Output files: Currently, all outputs are simply sets of posterior means (based on the MCMC analysis that delivers Monte Carlo approximations) of most model parameters, latent factors, indicators and so forth. Future revisions of BFRM will add options to output subsamples of MCMC streams, and other posterior summaries.
  • mAlpha.txt - Posterior mean for the total mass parameter alpha of the Dirichlet process model for the latent factors.
  • mA.txt - Posterior mean of the coefficient matrix of the regression and factor model. Rows represent variables (in the order in the dataset.txt file) and columns represent parameters. The order of columns is as follows:
    • first column: posterior means of intercepts, then
    • posterior means of regression/anova parameters (as laid out in H), then
    • posterior means of loadings on the latent response factors (if any response variables are in the model), then
    • posterior means of loadings on the latent factors (if any).
    For example, In a model with 100 X variables, 2 binary Y responses, 2 covariates and 5 latent factors, mA.txt will have 102 rows and 10 columns (1 intercept + 2 covariates + 2 response factors + 5 latent factors)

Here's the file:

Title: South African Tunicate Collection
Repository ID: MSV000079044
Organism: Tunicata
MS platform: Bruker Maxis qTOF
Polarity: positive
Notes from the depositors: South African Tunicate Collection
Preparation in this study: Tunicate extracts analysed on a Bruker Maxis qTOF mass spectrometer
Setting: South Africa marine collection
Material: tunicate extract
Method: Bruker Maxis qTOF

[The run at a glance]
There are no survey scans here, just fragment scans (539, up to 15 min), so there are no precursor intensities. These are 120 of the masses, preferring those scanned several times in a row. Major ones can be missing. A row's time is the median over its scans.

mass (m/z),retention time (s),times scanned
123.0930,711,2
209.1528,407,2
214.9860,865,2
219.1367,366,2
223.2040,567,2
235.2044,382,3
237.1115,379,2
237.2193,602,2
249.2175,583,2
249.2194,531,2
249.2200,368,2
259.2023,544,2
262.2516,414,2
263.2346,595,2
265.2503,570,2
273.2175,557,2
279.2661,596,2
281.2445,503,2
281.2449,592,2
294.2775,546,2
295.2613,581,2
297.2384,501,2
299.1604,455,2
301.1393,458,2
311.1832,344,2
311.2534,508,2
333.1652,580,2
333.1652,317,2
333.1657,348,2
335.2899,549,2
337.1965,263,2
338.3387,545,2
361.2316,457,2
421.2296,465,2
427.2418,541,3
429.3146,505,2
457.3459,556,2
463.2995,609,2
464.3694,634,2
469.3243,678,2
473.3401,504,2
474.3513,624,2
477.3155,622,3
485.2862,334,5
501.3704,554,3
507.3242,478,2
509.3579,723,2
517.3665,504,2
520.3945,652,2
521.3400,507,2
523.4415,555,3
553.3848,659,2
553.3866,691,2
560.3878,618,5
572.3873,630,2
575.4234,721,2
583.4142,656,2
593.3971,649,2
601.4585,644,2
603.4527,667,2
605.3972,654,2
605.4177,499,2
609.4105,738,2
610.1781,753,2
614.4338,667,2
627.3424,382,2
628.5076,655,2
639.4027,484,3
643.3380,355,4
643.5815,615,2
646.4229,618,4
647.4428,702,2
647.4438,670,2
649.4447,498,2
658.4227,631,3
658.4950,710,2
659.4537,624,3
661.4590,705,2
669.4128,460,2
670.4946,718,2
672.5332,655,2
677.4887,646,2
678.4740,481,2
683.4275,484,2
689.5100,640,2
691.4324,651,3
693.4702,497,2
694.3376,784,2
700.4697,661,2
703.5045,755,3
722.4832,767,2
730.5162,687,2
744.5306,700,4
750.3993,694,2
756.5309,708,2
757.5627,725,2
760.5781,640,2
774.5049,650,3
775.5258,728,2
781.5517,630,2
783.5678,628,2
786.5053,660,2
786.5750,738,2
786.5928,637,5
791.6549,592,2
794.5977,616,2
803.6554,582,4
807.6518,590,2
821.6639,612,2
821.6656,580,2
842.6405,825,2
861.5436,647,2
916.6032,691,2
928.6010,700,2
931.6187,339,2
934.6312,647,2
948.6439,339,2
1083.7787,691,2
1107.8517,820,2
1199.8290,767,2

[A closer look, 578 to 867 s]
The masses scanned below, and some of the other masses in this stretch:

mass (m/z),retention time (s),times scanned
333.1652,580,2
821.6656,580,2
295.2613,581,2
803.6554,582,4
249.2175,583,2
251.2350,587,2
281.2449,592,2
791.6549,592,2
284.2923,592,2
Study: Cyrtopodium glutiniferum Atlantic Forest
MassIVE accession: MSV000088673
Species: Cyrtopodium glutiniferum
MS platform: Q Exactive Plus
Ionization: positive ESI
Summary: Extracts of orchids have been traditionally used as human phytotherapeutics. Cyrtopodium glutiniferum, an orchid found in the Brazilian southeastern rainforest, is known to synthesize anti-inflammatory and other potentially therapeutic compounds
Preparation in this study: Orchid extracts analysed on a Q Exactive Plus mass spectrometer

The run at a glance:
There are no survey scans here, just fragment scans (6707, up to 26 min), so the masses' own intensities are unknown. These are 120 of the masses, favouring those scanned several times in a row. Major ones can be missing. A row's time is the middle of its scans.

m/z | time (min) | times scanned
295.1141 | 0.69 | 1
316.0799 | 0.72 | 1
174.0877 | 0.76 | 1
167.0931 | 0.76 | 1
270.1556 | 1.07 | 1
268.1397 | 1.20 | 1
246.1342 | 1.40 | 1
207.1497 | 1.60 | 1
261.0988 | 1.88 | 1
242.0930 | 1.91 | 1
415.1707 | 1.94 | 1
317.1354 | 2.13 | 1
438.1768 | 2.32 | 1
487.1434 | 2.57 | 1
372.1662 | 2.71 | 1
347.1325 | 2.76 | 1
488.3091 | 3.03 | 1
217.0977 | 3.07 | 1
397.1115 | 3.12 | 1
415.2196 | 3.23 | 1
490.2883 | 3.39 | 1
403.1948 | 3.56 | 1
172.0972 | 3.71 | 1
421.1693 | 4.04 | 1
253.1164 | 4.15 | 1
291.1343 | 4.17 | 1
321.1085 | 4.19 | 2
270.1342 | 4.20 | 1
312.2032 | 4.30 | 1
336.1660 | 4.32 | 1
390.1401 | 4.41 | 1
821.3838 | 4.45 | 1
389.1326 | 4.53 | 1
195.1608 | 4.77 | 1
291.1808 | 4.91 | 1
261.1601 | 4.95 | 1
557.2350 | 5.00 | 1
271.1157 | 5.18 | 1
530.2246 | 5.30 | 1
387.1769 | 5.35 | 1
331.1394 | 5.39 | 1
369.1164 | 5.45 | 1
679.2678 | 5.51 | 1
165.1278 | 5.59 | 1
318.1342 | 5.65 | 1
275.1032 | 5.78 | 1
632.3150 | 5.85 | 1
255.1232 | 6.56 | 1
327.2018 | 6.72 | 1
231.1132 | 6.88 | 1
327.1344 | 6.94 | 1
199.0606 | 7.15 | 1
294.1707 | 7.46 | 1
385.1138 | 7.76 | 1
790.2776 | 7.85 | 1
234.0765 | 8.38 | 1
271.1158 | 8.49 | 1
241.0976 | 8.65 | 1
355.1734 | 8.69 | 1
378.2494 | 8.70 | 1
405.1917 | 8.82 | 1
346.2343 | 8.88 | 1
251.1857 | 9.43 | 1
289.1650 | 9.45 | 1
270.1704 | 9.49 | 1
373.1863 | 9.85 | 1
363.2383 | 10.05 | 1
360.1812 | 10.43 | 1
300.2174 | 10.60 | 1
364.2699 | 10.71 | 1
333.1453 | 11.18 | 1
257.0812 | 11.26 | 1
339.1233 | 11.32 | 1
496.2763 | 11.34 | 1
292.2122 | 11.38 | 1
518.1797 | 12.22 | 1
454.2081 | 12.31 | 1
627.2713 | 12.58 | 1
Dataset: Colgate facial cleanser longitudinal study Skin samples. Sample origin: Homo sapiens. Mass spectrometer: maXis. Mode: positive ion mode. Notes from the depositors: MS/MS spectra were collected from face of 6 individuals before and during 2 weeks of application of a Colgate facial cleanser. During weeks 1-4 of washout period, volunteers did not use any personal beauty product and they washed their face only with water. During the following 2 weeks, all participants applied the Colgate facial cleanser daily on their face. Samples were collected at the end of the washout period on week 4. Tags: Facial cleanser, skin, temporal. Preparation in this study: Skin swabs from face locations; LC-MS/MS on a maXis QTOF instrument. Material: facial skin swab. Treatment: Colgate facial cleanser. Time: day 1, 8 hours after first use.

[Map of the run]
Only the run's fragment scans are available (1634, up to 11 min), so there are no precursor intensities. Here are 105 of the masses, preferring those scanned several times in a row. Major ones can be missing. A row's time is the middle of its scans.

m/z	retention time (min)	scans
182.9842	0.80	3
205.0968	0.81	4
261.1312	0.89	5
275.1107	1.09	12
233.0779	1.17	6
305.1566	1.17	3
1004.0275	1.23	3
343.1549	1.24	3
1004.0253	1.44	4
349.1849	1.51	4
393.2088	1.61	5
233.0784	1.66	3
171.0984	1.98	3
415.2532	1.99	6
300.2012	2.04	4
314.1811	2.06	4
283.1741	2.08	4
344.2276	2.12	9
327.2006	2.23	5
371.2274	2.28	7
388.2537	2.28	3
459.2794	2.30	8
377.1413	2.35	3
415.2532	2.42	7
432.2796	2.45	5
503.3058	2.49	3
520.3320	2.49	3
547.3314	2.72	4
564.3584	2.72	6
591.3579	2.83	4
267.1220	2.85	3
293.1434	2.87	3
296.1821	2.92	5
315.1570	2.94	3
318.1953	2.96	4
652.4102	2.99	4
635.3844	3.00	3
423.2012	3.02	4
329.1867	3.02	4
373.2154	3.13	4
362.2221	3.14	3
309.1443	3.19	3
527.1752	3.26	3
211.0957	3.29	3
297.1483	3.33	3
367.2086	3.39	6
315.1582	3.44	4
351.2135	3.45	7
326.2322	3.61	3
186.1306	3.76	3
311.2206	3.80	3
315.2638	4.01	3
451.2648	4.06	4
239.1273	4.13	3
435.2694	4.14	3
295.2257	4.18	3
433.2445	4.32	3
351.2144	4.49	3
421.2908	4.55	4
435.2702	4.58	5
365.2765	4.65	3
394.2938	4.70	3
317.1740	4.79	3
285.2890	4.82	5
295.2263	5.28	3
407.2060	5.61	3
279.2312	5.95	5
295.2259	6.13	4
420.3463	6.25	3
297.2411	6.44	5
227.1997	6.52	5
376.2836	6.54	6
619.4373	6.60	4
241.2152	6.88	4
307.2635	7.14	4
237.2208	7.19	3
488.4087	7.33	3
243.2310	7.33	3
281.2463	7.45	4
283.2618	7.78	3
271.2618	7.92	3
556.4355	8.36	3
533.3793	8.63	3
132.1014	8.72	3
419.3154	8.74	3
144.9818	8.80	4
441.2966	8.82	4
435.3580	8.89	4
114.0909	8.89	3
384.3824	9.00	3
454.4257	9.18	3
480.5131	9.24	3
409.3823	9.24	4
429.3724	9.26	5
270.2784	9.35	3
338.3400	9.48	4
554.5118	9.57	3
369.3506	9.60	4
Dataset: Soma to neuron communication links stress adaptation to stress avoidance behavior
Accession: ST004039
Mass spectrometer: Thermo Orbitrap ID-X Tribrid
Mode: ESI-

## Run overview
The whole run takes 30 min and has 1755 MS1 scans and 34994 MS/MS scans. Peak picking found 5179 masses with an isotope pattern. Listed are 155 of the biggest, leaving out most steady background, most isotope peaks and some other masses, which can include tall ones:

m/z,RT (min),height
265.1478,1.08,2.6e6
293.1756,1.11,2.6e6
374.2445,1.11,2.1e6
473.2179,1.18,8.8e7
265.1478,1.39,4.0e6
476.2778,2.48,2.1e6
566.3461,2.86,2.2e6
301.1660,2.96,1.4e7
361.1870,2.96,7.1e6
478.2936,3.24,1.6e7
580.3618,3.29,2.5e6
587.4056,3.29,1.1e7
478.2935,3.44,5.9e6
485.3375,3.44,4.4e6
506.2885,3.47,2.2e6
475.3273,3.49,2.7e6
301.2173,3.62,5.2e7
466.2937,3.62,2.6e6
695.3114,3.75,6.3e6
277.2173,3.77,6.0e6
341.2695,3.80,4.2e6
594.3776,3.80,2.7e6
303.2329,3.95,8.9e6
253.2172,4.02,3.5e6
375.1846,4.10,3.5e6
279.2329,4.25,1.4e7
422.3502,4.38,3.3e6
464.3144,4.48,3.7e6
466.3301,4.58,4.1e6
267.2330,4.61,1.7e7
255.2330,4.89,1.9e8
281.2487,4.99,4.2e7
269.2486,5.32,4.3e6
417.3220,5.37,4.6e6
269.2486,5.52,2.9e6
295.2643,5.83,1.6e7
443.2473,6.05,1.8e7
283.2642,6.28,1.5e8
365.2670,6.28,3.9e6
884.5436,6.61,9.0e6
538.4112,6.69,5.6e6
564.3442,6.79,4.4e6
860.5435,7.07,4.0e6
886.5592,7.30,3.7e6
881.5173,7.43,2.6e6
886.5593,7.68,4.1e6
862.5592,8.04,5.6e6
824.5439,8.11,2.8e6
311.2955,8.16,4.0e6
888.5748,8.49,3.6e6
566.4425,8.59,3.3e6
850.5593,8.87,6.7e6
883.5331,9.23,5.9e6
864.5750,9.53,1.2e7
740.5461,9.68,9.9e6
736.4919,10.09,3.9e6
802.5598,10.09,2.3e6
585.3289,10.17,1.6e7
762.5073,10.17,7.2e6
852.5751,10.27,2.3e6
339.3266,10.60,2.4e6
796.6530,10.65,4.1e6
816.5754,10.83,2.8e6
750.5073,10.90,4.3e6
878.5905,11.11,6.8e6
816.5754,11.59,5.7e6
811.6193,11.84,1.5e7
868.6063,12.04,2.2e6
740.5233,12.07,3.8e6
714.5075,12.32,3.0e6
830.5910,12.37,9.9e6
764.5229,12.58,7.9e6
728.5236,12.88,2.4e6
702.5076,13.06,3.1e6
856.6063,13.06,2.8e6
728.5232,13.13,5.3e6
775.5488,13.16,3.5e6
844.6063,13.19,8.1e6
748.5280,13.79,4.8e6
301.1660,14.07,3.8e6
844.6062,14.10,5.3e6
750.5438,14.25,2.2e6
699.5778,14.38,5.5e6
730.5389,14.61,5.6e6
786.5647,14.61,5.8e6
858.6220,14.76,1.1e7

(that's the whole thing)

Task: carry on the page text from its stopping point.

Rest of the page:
• mF.txt - Posterior means of the values of response factors and latent factors, with rows as factors and columns as samples. The first row is always a row of 1's (intercept).
  • mPib.txt - Posterior means of the base-rate probability of inclusion in each factor (rho's in the referenced paper). The first element is always 1 (intercept).
  • mPostPib.txt - Matrix of posterior means for inclusion probabilities. The rows represent variables (Y and X as in dataset.txt) and the columns refer to the intercept, covariates, response factors and latent factors (in that order) - the format and order of columns is precisely the same as that of mA.txt.
  • mPsi.txt - Posterior means for the residual variances for all variables (Y and X).
  • mTau.txt - Posterior means of the variances in the prior distributions of factor or effect parameters. The first element is always zero (variance of the intercept), and is followed by values corresponding to the covariate effects, response factors and latent factors, again in the order as in mA.txt.